Dermatologists provide treatment for a wide variety of pigmentation disorders, and they’re specially trained to find the actual cause of the unwanted variation in skin pigment. In some cases, it’s related to another type of health condition; in other cases, it’s less complicated and more easily treated.
Melasma – Most people associate melasma with pregnancy because the darkening of the skin on a woman’s face during pregnancy is very common. Women who are not pregnant, as well as men, can also develop melasma, especially on areas of their skin that get a lot of sun exposure. Depending on the areas affected and how deeply the melasma penetrates, your dermatologist may recommend one of several topical medications, a chemical peel, or another type of procedure to help restore your skin’s even.
Pityriasis Alba – Pityriasis alba is a skin condition that usually affects children and young adults, and many patients outgrow it eventually. Most people affected by it first notice red, scaly patches on the skin, and when those patches go away, they leave behind a patch that has lost pigment. For patients with darker skin, the loss of pigmentation is more noticeable and may be a source of self-consciousness. In many cases, topical medication will help.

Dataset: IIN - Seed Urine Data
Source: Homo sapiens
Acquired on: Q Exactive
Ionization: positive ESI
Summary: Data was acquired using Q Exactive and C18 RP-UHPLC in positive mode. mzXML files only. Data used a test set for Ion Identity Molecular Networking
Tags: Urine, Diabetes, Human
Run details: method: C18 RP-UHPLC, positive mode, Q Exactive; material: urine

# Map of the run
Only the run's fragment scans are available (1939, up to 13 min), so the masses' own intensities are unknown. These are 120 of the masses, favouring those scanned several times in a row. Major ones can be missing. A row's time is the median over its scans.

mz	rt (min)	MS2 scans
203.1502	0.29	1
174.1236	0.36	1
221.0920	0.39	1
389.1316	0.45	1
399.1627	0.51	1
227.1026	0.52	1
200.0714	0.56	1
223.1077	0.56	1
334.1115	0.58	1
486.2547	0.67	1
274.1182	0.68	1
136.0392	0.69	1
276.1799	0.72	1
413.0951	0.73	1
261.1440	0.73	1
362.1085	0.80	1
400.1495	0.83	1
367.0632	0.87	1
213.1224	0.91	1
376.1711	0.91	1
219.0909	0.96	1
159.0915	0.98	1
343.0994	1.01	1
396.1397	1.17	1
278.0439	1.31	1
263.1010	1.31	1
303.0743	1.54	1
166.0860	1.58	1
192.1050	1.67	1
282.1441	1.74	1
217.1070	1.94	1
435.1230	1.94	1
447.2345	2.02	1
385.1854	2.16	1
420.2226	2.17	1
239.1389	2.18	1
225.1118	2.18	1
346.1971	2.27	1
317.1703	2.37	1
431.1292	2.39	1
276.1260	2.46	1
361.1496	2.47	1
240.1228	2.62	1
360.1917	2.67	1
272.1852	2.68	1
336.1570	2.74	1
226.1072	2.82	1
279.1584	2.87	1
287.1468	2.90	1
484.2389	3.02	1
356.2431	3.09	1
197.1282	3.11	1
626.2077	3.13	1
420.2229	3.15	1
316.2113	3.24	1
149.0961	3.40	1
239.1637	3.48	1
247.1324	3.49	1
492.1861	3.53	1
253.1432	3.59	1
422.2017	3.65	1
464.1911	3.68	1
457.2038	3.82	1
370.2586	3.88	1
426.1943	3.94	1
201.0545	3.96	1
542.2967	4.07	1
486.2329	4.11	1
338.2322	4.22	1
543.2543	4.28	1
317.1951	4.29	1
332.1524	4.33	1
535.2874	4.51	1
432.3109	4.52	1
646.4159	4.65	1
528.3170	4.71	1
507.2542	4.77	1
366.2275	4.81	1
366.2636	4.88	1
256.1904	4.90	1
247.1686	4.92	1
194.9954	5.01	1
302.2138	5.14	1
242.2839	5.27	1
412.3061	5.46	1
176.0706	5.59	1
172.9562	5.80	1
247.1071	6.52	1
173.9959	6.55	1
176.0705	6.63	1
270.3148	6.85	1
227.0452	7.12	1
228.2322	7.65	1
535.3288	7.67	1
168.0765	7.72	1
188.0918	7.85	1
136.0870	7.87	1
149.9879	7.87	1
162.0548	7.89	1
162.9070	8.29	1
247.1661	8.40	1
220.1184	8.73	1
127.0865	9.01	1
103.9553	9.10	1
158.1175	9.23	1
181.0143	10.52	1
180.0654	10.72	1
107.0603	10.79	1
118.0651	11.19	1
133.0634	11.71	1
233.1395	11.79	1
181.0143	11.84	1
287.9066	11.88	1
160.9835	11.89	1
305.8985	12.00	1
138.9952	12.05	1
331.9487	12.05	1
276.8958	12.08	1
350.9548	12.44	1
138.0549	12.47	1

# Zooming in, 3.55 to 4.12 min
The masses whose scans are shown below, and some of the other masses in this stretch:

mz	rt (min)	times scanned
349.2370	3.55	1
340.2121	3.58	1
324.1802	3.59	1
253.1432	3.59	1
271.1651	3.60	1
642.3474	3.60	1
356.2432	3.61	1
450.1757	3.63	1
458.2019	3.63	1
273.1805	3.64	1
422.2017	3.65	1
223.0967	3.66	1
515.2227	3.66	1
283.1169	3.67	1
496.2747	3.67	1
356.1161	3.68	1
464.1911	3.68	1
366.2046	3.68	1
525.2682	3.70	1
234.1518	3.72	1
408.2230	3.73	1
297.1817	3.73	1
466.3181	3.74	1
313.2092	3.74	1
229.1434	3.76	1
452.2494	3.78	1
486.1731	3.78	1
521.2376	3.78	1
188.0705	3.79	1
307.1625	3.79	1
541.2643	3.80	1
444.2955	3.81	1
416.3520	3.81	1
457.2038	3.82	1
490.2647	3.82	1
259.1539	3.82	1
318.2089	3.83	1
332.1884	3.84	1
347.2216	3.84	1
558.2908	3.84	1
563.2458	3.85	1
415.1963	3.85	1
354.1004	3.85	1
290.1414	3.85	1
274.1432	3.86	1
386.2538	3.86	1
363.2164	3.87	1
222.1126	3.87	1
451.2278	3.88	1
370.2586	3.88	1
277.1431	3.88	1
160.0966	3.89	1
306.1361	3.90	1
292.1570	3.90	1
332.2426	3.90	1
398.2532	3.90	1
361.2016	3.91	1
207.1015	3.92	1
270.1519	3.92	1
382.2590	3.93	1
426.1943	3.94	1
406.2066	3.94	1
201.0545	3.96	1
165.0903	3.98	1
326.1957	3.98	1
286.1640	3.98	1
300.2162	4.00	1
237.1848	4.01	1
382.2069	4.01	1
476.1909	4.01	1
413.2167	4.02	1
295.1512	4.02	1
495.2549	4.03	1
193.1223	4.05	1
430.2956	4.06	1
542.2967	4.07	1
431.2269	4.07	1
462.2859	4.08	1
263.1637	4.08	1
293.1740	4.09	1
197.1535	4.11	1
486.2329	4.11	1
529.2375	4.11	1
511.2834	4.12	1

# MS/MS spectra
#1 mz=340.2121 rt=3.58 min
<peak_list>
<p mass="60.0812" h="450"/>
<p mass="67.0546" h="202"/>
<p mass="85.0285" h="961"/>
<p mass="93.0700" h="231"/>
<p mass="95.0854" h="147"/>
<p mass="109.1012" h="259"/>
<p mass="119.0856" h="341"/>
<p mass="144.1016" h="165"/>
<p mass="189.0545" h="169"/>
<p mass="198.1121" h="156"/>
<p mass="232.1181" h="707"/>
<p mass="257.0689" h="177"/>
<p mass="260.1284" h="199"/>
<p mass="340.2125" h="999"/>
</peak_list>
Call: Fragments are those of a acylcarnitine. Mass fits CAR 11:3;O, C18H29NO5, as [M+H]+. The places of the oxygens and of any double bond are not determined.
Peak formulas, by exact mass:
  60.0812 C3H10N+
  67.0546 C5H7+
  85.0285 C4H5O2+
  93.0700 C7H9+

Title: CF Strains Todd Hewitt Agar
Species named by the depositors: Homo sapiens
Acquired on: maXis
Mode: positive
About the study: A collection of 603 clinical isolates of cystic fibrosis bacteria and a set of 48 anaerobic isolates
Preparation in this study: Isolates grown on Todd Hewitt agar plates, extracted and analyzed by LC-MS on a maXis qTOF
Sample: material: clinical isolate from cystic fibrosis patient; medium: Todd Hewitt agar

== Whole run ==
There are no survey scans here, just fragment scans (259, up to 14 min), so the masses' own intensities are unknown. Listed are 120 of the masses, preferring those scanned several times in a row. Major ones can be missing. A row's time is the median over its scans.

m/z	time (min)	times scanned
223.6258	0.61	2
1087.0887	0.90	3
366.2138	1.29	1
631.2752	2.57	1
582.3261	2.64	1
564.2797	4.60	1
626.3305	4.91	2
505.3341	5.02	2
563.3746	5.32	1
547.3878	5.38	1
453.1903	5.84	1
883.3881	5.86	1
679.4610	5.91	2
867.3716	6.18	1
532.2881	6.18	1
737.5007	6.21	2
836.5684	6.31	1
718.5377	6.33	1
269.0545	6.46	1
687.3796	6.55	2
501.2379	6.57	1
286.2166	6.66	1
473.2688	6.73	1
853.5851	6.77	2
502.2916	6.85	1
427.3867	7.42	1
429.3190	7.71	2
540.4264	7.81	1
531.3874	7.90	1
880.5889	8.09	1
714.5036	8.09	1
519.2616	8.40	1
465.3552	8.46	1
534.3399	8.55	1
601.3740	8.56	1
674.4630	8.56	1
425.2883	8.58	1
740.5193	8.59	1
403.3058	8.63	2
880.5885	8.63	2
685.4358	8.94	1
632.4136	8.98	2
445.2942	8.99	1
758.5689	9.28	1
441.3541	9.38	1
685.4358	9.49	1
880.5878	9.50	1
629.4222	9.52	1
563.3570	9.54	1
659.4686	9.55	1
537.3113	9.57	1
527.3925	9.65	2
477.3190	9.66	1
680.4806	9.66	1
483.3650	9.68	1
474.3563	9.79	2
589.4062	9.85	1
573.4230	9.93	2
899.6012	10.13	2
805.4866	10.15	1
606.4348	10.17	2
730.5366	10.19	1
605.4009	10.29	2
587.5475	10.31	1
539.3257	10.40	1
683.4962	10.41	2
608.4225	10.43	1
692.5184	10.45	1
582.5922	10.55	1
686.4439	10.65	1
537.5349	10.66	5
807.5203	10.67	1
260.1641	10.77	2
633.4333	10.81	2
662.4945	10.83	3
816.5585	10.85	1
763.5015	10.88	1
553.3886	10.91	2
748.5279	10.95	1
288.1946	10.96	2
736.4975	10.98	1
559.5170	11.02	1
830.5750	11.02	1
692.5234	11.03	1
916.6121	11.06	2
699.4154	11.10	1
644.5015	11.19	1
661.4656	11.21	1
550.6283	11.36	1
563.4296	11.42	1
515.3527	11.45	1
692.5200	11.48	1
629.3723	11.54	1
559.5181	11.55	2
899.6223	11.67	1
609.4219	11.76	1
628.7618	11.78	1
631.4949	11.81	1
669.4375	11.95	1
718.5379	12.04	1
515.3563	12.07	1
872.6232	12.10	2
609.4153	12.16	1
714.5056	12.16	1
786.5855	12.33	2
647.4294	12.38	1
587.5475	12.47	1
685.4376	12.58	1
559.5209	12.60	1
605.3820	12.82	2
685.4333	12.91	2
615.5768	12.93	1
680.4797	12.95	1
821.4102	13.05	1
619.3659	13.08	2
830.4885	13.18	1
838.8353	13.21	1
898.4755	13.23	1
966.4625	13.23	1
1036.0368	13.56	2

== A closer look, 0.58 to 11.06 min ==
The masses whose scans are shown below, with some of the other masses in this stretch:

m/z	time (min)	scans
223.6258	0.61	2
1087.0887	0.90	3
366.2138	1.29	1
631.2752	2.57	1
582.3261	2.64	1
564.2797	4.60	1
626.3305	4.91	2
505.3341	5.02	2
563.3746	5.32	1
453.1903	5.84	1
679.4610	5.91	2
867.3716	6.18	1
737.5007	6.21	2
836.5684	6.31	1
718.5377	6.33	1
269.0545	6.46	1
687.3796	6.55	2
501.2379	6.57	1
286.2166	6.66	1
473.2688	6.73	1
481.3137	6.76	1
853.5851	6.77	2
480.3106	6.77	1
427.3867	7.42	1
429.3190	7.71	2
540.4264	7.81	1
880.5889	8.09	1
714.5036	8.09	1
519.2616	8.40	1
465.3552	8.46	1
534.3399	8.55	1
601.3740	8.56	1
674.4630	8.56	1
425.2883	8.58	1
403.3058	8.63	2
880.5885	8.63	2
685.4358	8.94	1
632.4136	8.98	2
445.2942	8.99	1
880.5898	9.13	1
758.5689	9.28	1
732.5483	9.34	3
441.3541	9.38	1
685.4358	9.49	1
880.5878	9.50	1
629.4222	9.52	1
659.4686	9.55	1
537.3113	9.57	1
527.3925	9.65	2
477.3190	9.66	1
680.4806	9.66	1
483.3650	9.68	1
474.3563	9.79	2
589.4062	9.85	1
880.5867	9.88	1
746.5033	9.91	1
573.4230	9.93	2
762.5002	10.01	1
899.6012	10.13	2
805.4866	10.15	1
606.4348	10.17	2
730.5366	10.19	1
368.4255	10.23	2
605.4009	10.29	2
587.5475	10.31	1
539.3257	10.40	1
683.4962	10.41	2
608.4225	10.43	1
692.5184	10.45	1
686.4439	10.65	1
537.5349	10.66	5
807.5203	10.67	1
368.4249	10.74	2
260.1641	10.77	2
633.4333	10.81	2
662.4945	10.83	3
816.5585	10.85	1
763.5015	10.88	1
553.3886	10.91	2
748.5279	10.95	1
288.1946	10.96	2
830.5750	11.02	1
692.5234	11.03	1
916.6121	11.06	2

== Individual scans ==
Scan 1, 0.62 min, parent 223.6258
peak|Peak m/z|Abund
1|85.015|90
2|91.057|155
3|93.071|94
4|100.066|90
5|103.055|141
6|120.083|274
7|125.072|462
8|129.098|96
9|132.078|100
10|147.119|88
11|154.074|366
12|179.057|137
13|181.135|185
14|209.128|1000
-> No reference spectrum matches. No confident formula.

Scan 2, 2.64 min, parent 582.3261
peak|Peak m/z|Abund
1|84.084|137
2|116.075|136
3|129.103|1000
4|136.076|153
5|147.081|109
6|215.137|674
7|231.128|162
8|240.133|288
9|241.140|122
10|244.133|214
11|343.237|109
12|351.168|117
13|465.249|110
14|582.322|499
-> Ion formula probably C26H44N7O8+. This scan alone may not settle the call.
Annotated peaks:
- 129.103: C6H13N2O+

Vitiligo – Vitiligo presents itself with patchy loss of pigmentation on the patient’s skin and is more noticeable in people with darker skin. The cells that produce pigment in the skin, called melanocytes, die off or stop producing pigment, so the skin lightens or may even turn white. This can be caused by an autoimmune response, by heredity, or by an event like chemical exposure or severe sunburn. Your treatment options for vitiligo depend on the cause and extent of your pigmentation loss, but medication and light therapy are two common forms of treatment.